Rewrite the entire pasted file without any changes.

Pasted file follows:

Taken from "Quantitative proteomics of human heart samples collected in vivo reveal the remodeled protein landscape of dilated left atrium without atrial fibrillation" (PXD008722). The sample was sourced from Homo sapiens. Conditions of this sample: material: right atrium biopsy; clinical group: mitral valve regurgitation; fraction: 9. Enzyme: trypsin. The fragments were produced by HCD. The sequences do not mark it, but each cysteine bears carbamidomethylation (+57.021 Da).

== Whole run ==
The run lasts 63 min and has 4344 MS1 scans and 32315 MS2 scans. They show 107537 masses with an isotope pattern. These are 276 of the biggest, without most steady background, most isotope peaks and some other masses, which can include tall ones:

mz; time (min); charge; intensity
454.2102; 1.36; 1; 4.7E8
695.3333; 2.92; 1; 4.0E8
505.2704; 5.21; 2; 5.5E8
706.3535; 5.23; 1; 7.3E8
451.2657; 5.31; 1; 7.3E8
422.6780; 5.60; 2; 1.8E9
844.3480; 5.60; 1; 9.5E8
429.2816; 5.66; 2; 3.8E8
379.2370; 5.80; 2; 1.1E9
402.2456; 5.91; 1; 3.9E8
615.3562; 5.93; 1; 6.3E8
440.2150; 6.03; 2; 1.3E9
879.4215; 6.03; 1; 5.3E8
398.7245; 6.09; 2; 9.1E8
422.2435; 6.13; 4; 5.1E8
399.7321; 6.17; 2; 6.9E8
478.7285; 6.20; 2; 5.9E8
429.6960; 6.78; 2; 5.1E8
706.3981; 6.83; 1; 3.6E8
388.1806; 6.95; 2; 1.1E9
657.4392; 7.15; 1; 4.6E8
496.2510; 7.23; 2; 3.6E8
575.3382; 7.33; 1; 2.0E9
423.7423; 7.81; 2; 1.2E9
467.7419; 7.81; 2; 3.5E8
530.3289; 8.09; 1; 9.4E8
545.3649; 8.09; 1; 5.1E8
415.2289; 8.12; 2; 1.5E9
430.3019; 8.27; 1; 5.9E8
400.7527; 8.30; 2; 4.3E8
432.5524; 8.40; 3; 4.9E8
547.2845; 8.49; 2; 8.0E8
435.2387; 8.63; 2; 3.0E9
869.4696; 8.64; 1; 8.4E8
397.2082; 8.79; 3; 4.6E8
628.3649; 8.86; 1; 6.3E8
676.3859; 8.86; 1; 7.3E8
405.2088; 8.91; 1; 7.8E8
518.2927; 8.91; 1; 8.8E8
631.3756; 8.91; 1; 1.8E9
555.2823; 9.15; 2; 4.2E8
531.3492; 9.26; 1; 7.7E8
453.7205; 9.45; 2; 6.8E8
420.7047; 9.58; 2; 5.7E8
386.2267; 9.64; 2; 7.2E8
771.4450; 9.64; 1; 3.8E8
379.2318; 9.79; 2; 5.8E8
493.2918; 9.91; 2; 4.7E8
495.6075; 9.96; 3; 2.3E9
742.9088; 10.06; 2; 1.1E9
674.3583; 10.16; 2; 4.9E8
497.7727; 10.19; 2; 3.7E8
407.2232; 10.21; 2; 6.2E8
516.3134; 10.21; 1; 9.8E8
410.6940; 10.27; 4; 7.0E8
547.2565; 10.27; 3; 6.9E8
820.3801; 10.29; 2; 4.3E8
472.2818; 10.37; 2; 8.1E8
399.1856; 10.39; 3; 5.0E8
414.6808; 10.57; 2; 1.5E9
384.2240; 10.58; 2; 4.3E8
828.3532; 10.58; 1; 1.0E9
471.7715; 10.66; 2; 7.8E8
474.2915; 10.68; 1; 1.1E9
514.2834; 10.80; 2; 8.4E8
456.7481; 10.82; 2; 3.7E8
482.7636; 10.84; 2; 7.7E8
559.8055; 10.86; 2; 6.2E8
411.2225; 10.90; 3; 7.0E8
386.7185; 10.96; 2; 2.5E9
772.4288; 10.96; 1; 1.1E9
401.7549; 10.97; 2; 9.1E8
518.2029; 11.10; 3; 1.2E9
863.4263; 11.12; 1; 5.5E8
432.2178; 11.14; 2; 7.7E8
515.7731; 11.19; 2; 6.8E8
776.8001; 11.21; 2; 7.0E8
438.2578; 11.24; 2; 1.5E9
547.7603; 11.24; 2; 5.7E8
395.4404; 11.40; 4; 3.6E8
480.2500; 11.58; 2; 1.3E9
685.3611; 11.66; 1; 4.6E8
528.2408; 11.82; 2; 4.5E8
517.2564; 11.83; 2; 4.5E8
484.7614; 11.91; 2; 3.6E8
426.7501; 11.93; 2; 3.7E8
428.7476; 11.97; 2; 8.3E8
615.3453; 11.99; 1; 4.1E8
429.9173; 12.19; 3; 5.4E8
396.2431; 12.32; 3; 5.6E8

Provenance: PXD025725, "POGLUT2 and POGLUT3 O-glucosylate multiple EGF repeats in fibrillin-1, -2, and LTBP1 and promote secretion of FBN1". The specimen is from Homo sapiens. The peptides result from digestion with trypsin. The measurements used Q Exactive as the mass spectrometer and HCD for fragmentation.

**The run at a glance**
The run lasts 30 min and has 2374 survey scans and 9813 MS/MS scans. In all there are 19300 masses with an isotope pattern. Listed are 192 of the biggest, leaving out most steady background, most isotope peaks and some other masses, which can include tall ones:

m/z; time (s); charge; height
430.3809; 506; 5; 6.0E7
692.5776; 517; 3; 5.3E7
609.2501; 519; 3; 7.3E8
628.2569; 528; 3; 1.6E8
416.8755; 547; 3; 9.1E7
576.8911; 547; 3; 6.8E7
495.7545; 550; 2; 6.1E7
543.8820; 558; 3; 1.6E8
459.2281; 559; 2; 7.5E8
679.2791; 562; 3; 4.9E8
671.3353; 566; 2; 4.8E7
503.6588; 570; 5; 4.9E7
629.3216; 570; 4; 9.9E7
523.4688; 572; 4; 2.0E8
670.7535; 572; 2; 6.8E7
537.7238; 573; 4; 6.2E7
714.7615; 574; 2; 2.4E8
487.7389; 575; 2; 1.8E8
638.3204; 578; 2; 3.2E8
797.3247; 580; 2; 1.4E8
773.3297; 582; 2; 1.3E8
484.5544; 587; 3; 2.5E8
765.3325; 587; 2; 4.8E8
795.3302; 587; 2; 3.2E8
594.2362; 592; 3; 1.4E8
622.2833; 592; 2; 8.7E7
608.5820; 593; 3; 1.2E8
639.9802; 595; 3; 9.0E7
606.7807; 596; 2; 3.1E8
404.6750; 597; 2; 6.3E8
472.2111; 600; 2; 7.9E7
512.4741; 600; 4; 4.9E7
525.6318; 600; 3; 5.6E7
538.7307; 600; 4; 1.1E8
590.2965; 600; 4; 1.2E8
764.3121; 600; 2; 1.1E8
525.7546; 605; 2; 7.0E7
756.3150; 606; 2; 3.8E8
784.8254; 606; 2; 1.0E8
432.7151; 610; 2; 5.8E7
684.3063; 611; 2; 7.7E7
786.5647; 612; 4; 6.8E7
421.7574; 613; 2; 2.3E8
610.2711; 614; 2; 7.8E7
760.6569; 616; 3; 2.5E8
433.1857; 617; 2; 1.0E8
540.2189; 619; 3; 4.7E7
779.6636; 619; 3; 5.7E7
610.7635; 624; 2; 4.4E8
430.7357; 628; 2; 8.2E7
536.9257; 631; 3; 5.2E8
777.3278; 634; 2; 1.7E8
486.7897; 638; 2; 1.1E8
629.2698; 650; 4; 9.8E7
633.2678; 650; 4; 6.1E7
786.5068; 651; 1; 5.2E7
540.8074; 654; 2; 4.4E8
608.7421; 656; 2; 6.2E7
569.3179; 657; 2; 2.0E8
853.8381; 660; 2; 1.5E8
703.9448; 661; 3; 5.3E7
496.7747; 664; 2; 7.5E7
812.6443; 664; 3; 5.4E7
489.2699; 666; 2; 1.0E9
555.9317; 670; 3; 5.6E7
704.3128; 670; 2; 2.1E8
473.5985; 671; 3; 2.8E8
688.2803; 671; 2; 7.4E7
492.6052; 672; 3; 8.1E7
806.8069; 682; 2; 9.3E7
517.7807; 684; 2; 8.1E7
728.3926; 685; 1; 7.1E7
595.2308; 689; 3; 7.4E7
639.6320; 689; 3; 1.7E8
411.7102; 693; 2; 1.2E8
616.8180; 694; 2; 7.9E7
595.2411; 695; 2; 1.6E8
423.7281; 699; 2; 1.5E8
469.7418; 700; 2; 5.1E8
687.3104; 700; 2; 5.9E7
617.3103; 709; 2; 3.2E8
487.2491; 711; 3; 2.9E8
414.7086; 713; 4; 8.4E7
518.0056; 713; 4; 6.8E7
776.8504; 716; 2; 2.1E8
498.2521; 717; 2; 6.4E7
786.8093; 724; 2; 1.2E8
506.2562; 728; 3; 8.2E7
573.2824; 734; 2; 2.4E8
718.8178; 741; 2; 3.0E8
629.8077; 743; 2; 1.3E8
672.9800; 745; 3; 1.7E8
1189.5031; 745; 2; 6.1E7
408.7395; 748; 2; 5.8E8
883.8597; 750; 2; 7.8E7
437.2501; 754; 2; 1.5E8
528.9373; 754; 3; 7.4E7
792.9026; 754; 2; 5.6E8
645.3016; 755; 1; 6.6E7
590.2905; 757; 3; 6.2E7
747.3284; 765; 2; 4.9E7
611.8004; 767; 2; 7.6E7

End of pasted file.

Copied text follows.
Taken from "Quantitative proteomics of human heart samples collected in vivo reveal the remodeled protein landscape of dilated left atrium without atrial fibrillation" (PXD008722). The sample was sourced from Homo sapiens. Conditions of this sample: material: right atrium biopsy; clinical group: mitral valve regurgitation; fraction: 9. Enzyme: trypsin. The fragments were produced by HCD. The sequences do not mark it, but each cysteine bears carbamidomethylation (+57.021 Da).

== Whole run ==
The run lasts 63 min and has 4344 MS1 scans and 32315 MS2 scans. They show 107537 masses with an isotope pattern. These are 276 of the biggest, without most steady background, most isotope peaks and some other masses, which can include tall ones:

mz; time (min); charge; intensity
454.2102; 1.36; 1; 4.7E8
695.3333; 2.92; 1; 4.0E8
505.2704; 5.21; 2; 5.5E8
706.3535; 5.23; 1; 7.3E8
451.2657; 5.31; 1; 7.3E8
422.6780; 5.60; 2; 1.8E9
844.3480; 5.60; 1; 9.5E8
429.2816; 5.66; 2; 3.8E8
379.2370; 5.80; 2; 1.1E9
402.2456; 5.91; 1; 3.9E8
615.3562; 5.93; 1; 6.3E8
440.2150; 6.03; 2; 1.3E9
879.4215; 6.03; 1; 5.3E8
398.7245; 6.09; 2; 9.1E8
422.2435; 6.13; 4; 5.1E8
399.7321; 6.17; 2; 6.9E8
478.7285; 6.20; 2; 5.9E8
429.6960; 6.78; 2; 5.1E8
706.3981; 6.83; 1; 3.6E8
388.1806; 6.95; 2; 1.1E9
657.4392; 7.15; 1; 4.6E8
496.2510; 7.23; 2; 3.6E8
575.3382; 7.33; 1; 2.0E9
423.7423; 7.81; 2; 1.2E9
467.7419; 7.81; 2; 3.5E8
530.3289; 8.09; 1; 9.4E8
545.3649; 8.09; 1; 5.1E8
415.2289; 8.12; 2; 1.5E9
430.3019; 8.27; 1; 5.9E8
400.7527; 8.30; 2; 4.3E8
432.5524; 8.40; 3; 4.9E8
547.2845; 8.49; 2; 8.0E8
435.2387; 8.63; 2; 3.0E9
869.4696; 8.64; 1; 8.4E8
397.2082; 8.79; 3; 4.6E8
628.3649; 8.86; 1; 6.3E8
676.3859; 8.86; 1; 7.3E8
405.2088; 8.91; 1; 7.8E8
518.2927; 8.91; 1; 8.8E8
631.3756; 8.91; 1; 1.8E9
555.2823; 9.15; 2; 4.2E8
531.3492; 9.26; 1; 7.7E8
453.7205; 9.45; 2; 6.8E8
420.7047; 9.58; 2; 5.7E8
386.2267; 9.64; 2; 7.2E8
771.4450; 9.64; 1; 3.8E8
379.2318; 9.79; 2; 5.8E8
493.2918; 9.91; 2; 4.7E8
495.6075; 9.96; 3; 2.3E9
742.9088; 10.06; 2; 1.1E9
674.3583; 10.16; 2; 4.9E8
497.7727; 10.19; 2; 3.7E8
407.2232; 10.21; 2; 6.2E8
516.3134; 10.21; 1; 9.8E8
410.6940; 10.27; 4; 7.0E8
547.2565; 10.27; 3; 6.9E8
820.3801; 10.29; 2; 4.3E8
472.2818; 10.37; 2; 8.1E8
399.1856; 10.39; 3; 5.0E8
414.6808; 10.57; 2; 1.5E9
384.2240; 10.58; 2; 4.3E8
828.3532; 10.58; 1; 1.0E9
471.7715; 10.66; 2; 7.8E8
474.2915; 10.68; 1; 1.1E9
514.2834; 10.80; 2; 8.4E8
456.7481; 10.82; 2; 3.7E8
482.7636; 10.84; 2; 7.7E8
559.8055; 10.86; 2; 6.2E8
411.2225; 10.90; 3; 7.0E8
386.7185; 10.96; 2; 2.5E9
772.4288; 10.96; 1; 1.1E9
401.7549; 10.97; 2; 9.1E8
518.2029; 11.10; 3; 1.2E9
863.4263; 11.12; 1; 5.5E8
432.2178; 11.14; 2; 7.7E8
515.7731; 11.19; 2; 6.8E8
776.8001; 11.21; 2; 7.0E8
438.2578; 11.24; 2; 1.5E9
547.7603; 11.24; 2; 5.7E8
395.4404; 11.40; 4; 3.6E8
480.2500; 11.58; 2; 1.3E9
685.3611; 11.66; 1; 4.6E8
528.2408; 11.82; 2; 4.5E8
517.2564; 11.83; 2; 4.5E8
484.7614; 11.91; 2; 3.6E8
426.7501; 11.93; 2; 3.7E8
428.7476; 11.97; 2; 8.3E8
615.3453; 11.99; 1; 4.1E8
429.9173; 12.19; 3; 5.4E8
396.2431; 12.32; 3; 5.6E8

Provenance: PXD025725, "POGLUT2 and POGLUT3 O-glucosylate multiple EGF repeats in fibrillin-1, -2, and LTBP1 and promote secretion of FBN1". The specimen is from Homo sapiens. The peptides result from digestion with trypsin. The measurements used Q Exactive as the mass spectrometer and HCD for fragmentation.

**The run at a glance**
The run lasts 30 min and has 2374 survey scans and 9813 MS/MS scans. In all there are 19300 masses with an isotope pattern. Listed are 192 of the biggest, leaving out most steady background, most isotope peaks and some other masses, which can include tall ones:

m/z; time (s); charge; height
430.3809; 506; 5; 6.0E7
692.5776; 517; 3; 5.3E7
609.2501; 519; 3; 7.3E8
628.2569; 528; 3; 1.6E8
416.8755; 547; 3; 9.1E7
576.8911; 547; 3; 6.8E7
495.7545; 550; 2; 6.1E7
543.8820; 558; 3; 1.6E8
459.2281; 559; 2; 7.5E8
679.2791; 562; 3; 4.9E8
671.3353; 566; 2; 4.8E7
503.6588; 570; 5; 4.9E7
629.3216; 570; 4; 9.9E7
523.4688; 572; 4; 2.0E8
670.7535; 572; 2; 6.8E7
537.7238; 573; 4; 6.2E7
714.7615; 574; 2; 2.4E8
487.7389; 575; 2; 1.8E8
638.3204; 578; 2; 3.2E8
797.3247; 580; 2; 1.4E8
773.3297; 582; 2; 1.3E8
484.5544; 587; 3; 2.5E8
765.3325; 587; 2; 4.8E8
795.3302; 587; 2; 3.2E8
594.2362; 592; 3; 1.4E8
622.2833; 592; 2; 8.7E7
608.5820; 593; 3; 1.2E8
639.9802; 595; 3; 9.0E7
606.7807; 596; 2; 3.1E8
404.6750; 597; 2; 6.3E8
472.2111; 600; 2; 7.9E7
512.4741; 600; 4; 4.9E7
525.6318; 600; 3; 5.6E7
538.7307; 600; 4; 1.1E8
590.2965; 600; 4; 1.2E8
764.3121; 600; 2; 1.1E8
525.7546; 605; 2; 7.0E7
756.3150; 606; 2; 3.8E8
784.8254; 606; 2; 1.0E8
432.7151; 610; 2; 5.8E7
684.3063; 611; 2; 7.7E7
786.5647; 612; 4; 6.8E7
421.7574; 613; 2; 2.3E8
610.2711; 614; 2; 7.8E7
760.6569; 616; 3; 2.5E8
433.1857; 617; 2; 1.0E8
540.2189; 619; 3; 4.7E7
779.6636; 619; 3; 5.7E7
610.7635; 624; 2; 4.4E8
430.7357; 628; 2; 8.2E7
536.9257; 631; 3; 5.2E8
777.3278; 634; 2; 1.7E8
486.7897; 638; 2; 1.1E8
629.2698; 650; 4; 9.8E7
633.2678; 650; 4; 6.1E7
786.5068; 651; 1; 5.2E7
540.8074; 654; 2; 4.4E8
608.7421; 656; 2; 6.2E7
569.3179; 657; 2; 2.0E8
853.8381; 660; 2; 1.5E8
703.9448; 661; 3; 5.3E7
496.7747; 664; 2; 7.5E7
812.6443; 664; 3; 5.4E7
489.2699; 666; 2; 1.0E9
555.9317; 670; 3; 5.6E7
704.3128; 670; 2; 2.1E8
473.5985; 671; 3; 2.8E8
688.2803; 671; 2; 7.4E7
492.6052; 672; 3; 8.1E7
806.8069; 682; 2; 9.3E7
517.7807; 684; 2; 8.1E7
728.3926; 685; 1; 7.1E7
595.2308; 689; 3; 7.4E7
639.6320; 689; 3; 1.7E8
411.7102; 693; 2; 1.2E8
616.8180; 694; 2; 7.9E7
595.2411; 695; 2; 1.6E8
423.7281; 699; 2; 1.5E8
469.7418; 700; 2; 5.1E8
687.3104; 700; 2; 5.9E7
617.3103; 709; 2; 3.2E8
487.2491; 711; 3; 2.9E8
414.7086; 713; 4; 8.4E7
518.0056; 713; 4; 6.8E7
776.8504; 716; 2; 2.1E8
498.2521; 717; 2; 6.4E7
786.8093; 724; 2; 1.2E8
506.2562; 728; 3; 8.2E7
573.2824; 734; 2; 2.4E8
718.8178; 741; 2; 3.0E8
629.8077; 743; 2; 1.3E8
672.9800; 745; 3; 1.7E8
1189.5031; 745; 2; 6.1E7
408.7395; 748; 2; 5.8E8
883.8597; 750; 2; 7.8E7
437.2501; 754; 2; 1.5E8
528.9373; 754; 3; 7.4E7
792.9026; 754; 2; 5.6E8
645.3016; 755; 1; 6.6E7
590.2905; 757; 3; 6.2E7
747.3284; 765; 2; 4.9E7
611.8004; 767; 2; 7.6E7